Monday, Jan. 11th
Atul Gawande. THE CHECKLIST MANIFESTO: How To Get Things Right. Click for tickets.
Monday, Feb 8th.
Garry Wills. BOMB POWER: The Modern Presidency and the National Security State. Click for tickets.
Tuesday, April 20th
Bill Mckibben. EAARTH: Making a Life on a Tough New Planet. Click for tickets
The Midnight Symposium concept is simple: we will continue to host some of the leading intellectuals, artists, and writers of our time for an intimate and casual course on a subject of their choosing.
*Upon confirmation of their reservation guests will receive a pdf of required reading. In a Symposium dialogue is encouraged.
$50/person. Includes a hearty stew, a big bottle of whisky to be shared, and some wine. If you like to drink heavily we encourage you to bring additional bottles. For reservations email: firstname.lastname@example.org
A surgeon and a writer, Atul Gawande is a staff member of Brigham and Women's Hospital, the Dana Farber Cancer Institute, and the New Yorker magazine. He received his B.A.S. from Stanford University, M.A. (in politics, philosophy, and economics) from Oxford University, M.D. from Harvard Medical School, and M.P.H. from the Harvard School of Public Health. He served as a senior health policy advisor in the Clinton presidential campaign and White House from 1992 to 1993. Since 1998, he has been a staff writer for the New Yorker magazine. In 2003, he completed his surgical residency at Brigham and Women's Hospital, Boston, and joined the faculty as a general and endocrine surgeon.
He is also Associate Professor of Surgery at Harvard Medical School, Associate Professor in the Department of Health Policy and Management at the Harvard School of Public Health, and Research Director for the BWH Center for Surgery and Public Health. He has published research studies in areas ranging from surgical technique, to US military care for the wounded, to error and performance in medicine. He is the director of the World Health Organization's Global Challenge for Safer Surgical Care.
In 2006, he received the MacArthur Award for his research and writing. His book COMPLICATIONS: A SURGEON'S NOTES ON AN IMPERFECT SCIENCE was a finalist for the National Book Award in 2002 and is published in more than a hundred countries. He was editor of THE BEST AMERICAN SCIENCE WRITING 2006. His most recent book, BETTER: A SURGEON'S NOTES ON PERFORMANCE is a New York Times bestseller and one of Amazon.com's ten best books of 2007. He and his wife, Kathleen Hobson, live outside Boston and have three children: Walker, Hattie, and Hunter.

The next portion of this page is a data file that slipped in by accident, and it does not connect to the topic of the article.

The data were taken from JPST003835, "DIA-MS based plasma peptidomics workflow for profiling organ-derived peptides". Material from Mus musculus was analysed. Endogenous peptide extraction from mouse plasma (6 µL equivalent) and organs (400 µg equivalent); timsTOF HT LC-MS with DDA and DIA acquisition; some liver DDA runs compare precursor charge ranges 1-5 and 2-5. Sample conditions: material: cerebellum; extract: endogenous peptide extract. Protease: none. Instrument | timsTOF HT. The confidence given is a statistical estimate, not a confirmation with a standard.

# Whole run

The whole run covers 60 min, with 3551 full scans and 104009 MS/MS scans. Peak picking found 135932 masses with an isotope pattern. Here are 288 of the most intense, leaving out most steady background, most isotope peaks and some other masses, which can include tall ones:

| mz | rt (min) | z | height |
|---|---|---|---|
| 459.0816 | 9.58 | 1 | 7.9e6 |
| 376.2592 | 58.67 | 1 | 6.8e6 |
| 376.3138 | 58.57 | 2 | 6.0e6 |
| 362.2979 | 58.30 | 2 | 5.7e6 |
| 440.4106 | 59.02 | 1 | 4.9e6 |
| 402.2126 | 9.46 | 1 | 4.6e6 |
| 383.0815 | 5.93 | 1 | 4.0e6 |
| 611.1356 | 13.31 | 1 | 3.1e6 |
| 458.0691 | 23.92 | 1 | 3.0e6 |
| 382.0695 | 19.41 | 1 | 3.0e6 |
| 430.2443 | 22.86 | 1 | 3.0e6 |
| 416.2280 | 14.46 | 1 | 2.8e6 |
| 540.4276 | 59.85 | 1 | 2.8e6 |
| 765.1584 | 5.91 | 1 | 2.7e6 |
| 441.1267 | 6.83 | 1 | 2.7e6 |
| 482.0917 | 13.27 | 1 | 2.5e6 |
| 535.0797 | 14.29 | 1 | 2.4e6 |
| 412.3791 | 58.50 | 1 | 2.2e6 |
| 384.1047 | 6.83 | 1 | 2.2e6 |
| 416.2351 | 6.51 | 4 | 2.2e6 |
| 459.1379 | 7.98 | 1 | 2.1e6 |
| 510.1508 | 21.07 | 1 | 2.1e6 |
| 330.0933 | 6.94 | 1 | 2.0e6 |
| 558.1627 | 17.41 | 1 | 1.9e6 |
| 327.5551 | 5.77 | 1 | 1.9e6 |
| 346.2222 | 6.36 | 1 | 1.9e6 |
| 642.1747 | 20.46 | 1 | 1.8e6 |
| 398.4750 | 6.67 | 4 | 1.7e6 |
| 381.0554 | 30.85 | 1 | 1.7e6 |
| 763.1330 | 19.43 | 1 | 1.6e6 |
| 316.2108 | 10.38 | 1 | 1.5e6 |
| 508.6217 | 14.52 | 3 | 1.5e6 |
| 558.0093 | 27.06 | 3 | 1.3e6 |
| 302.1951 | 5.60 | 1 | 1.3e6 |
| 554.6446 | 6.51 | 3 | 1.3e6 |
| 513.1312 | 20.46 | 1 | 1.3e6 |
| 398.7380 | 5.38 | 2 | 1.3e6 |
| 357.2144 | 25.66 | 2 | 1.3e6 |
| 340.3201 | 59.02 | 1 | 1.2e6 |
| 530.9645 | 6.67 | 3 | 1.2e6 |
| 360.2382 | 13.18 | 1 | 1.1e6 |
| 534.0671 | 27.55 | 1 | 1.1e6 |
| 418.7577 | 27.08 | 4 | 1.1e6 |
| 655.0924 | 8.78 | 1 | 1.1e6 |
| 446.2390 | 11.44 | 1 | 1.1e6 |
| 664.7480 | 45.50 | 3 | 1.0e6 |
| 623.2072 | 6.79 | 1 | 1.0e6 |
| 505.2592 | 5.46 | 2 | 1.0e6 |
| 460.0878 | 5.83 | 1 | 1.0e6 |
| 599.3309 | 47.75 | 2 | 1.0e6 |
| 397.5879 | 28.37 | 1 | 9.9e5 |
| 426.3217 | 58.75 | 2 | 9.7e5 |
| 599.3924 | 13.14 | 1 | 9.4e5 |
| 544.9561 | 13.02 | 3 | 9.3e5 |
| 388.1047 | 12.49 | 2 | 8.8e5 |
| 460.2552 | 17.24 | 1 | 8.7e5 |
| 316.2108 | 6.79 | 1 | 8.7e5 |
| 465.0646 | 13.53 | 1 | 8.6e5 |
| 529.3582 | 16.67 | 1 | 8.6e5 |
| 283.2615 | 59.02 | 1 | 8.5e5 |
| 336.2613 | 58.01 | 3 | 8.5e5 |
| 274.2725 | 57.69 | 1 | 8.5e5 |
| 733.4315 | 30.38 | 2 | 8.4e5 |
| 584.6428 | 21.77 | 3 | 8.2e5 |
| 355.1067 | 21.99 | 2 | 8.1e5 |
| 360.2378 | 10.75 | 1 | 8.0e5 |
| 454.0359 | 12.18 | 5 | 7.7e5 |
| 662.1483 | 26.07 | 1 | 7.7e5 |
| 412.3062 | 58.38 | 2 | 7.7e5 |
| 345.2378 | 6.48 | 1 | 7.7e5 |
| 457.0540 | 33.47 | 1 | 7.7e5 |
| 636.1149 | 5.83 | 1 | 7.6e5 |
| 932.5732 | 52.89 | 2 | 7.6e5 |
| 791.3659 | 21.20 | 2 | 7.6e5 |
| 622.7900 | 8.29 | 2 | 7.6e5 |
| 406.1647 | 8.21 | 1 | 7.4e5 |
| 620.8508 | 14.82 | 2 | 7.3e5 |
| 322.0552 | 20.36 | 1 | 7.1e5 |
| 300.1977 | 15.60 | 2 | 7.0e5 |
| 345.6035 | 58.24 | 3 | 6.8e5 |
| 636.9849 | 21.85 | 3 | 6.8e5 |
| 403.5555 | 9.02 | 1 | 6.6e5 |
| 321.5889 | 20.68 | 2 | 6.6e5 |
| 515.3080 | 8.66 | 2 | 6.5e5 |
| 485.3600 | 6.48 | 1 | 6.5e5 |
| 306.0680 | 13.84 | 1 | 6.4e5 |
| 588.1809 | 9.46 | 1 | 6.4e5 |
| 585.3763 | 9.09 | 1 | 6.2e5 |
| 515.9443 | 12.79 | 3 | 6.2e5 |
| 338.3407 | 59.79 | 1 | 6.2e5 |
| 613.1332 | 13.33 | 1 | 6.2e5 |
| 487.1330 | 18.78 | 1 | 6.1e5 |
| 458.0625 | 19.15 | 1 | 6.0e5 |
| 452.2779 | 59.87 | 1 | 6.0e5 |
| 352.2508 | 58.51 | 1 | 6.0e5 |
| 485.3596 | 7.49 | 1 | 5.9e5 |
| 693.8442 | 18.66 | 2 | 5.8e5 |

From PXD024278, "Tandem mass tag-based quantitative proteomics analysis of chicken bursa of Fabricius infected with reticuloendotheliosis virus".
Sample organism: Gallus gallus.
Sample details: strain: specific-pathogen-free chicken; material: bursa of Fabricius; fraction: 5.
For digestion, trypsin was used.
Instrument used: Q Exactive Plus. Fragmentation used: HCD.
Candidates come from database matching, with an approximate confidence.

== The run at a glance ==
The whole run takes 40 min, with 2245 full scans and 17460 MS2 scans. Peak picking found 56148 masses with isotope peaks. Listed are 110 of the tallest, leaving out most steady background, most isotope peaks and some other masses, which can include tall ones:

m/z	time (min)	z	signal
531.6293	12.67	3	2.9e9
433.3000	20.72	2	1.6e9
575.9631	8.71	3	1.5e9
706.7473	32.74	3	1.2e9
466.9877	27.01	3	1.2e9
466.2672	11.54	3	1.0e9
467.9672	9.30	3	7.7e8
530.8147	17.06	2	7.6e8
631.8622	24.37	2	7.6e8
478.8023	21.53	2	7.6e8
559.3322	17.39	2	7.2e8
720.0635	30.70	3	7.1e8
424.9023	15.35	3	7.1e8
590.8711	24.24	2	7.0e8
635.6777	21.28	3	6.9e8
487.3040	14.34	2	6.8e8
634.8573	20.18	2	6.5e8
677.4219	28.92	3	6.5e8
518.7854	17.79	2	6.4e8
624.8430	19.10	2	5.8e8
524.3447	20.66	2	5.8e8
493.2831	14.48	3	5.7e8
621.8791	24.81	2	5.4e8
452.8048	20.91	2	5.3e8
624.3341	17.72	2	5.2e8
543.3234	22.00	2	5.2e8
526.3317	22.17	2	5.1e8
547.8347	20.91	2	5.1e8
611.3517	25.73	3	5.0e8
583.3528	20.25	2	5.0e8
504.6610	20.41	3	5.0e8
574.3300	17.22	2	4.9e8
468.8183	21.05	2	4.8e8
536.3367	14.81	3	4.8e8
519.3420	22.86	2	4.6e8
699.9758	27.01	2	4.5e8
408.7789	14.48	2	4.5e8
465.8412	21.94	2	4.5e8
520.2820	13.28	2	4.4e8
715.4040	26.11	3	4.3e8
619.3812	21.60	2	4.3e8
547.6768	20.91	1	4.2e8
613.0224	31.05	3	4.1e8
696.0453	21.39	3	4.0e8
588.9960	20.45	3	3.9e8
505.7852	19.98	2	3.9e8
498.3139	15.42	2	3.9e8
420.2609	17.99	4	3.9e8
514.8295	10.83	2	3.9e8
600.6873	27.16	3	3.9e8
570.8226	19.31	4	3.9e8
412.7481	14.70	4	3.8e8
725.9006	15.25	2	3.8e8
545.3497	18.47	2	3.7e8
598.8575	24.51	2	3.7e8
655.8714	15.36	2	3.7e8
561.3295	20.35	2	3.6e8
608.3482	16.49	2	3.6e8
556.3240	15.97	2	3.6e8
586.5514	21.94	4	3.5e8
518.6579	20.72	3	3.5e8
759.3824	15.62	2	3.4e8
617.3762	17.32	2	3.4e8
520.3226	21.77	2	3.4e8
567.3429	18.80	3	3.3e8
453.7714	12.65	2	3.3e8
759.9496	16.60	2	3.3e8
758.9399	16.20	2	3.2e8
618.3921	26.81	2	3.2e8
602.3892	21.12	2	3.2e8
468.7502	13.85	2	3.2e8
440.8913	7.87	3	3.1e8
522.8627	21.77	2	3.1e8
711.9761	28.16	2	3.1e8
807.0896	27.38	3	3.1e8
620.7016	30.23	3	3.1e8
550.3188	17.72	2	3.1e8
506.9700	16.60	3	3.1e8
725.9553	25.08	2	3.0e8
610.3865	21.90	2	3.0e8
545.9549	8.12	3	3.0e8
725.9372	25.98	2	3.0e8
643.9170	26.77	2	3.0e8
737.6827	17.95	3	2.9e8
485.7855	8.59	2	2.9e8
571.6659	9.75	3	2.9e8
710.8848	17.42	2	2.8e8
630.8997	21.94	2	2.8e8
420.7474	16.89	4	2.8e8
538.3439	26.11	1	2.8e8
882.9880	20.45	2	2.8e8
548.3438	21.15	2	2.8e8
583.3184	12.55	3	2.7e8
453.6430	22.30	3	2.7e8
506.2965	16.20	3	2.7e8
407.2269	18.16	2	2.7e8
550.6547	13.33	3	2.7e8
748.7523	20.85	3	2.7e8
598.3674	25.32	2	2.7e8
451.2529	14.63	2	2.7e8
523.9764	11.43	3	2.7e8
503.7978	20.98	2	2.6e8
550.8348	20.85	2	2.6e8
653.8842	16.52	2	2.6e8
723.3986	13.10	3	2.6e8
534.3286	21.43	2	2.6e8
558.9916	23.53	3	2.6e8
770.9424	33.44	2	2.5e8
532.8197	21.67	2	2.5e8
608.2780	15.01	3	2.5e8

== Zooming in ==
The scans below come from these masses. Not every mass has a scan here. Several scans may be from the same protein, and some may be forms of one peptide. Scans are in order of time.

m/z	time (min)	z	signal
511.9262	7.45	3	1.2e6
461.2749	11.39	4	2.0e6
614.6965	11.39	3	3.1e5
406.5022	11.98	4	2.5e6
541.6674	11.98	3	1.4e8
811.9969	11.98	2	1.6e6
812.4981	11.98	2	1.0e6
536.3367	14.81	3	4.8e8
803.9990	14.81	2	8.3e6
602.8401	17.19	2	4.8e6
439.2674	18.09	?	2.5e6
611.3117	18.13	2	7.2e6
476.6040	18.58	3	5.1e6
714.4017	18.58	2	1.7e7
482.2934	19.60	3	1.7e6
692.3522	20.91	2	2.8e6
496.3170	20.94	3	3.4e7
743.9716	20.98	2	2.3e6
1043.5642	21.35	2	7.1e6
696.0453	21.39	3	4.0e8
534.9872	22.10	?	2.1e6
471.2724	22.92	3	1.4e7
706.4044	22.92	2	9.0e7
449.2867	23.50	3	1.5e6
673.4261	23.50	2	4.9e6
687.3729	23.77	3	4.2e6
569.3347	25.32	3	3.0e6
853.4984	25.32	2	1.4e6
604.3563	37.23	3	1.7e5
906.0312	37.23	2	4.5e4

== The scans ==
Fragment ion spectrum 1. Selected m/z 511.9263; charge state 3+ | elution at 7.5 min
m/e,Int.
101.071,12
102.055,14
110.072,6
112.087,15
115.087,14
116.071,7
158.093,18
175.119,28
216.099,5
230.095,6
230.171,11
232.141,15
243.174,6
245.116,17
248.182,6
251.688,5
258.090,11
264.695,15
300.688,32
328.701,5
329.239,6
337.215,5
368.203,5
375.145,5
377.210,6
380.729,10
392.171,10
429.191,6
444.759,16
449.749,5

Garry Wills is a Puitzer Prize winning author, journalist, and historian specializing in American politics, American political history and ideology and the Roman Catholic Church. He has written nearly 40 books and has been a frequent reviewer for the New York Review of Books since 1973.
A conservative and early protégé of William F. Buckley, Jr as a young man, Wills became increasingly liberal through the 1960s, driven by his coverage of the civil rights and the anti-Vietnam War movements. Although a Catholic, he has been an excoriating critic of the Vatican and its policies and theology.
He won a Pulitzer Prize for General Non-Fiction for Lincoln at Gettysburg: The Words That Remade America (1993), which describes the background and effect of Abraham Lincoln's Gettysburg Address on November 19, 1863. He was awarded the National Medal for the Humanities in 1998. He has twice won the National Book Critics Circle Award, including as a co-winner for nonfiction in 1978 for Inventing America: Jefferson's Declaration of Independence.
An American environmentalist and writer, Bill McKibben is the founder of 350.org, an international climate campaign. Bill is a frequent contributor to various magazines including The New York Times, The Atlantic Monthly, Harper's, Orion Magazine, Mother Jones, The New York Review of Books, Granta, Rolling Stone, and Outside. He is also a board member and contributor to Grist Magazine. Read full bio here.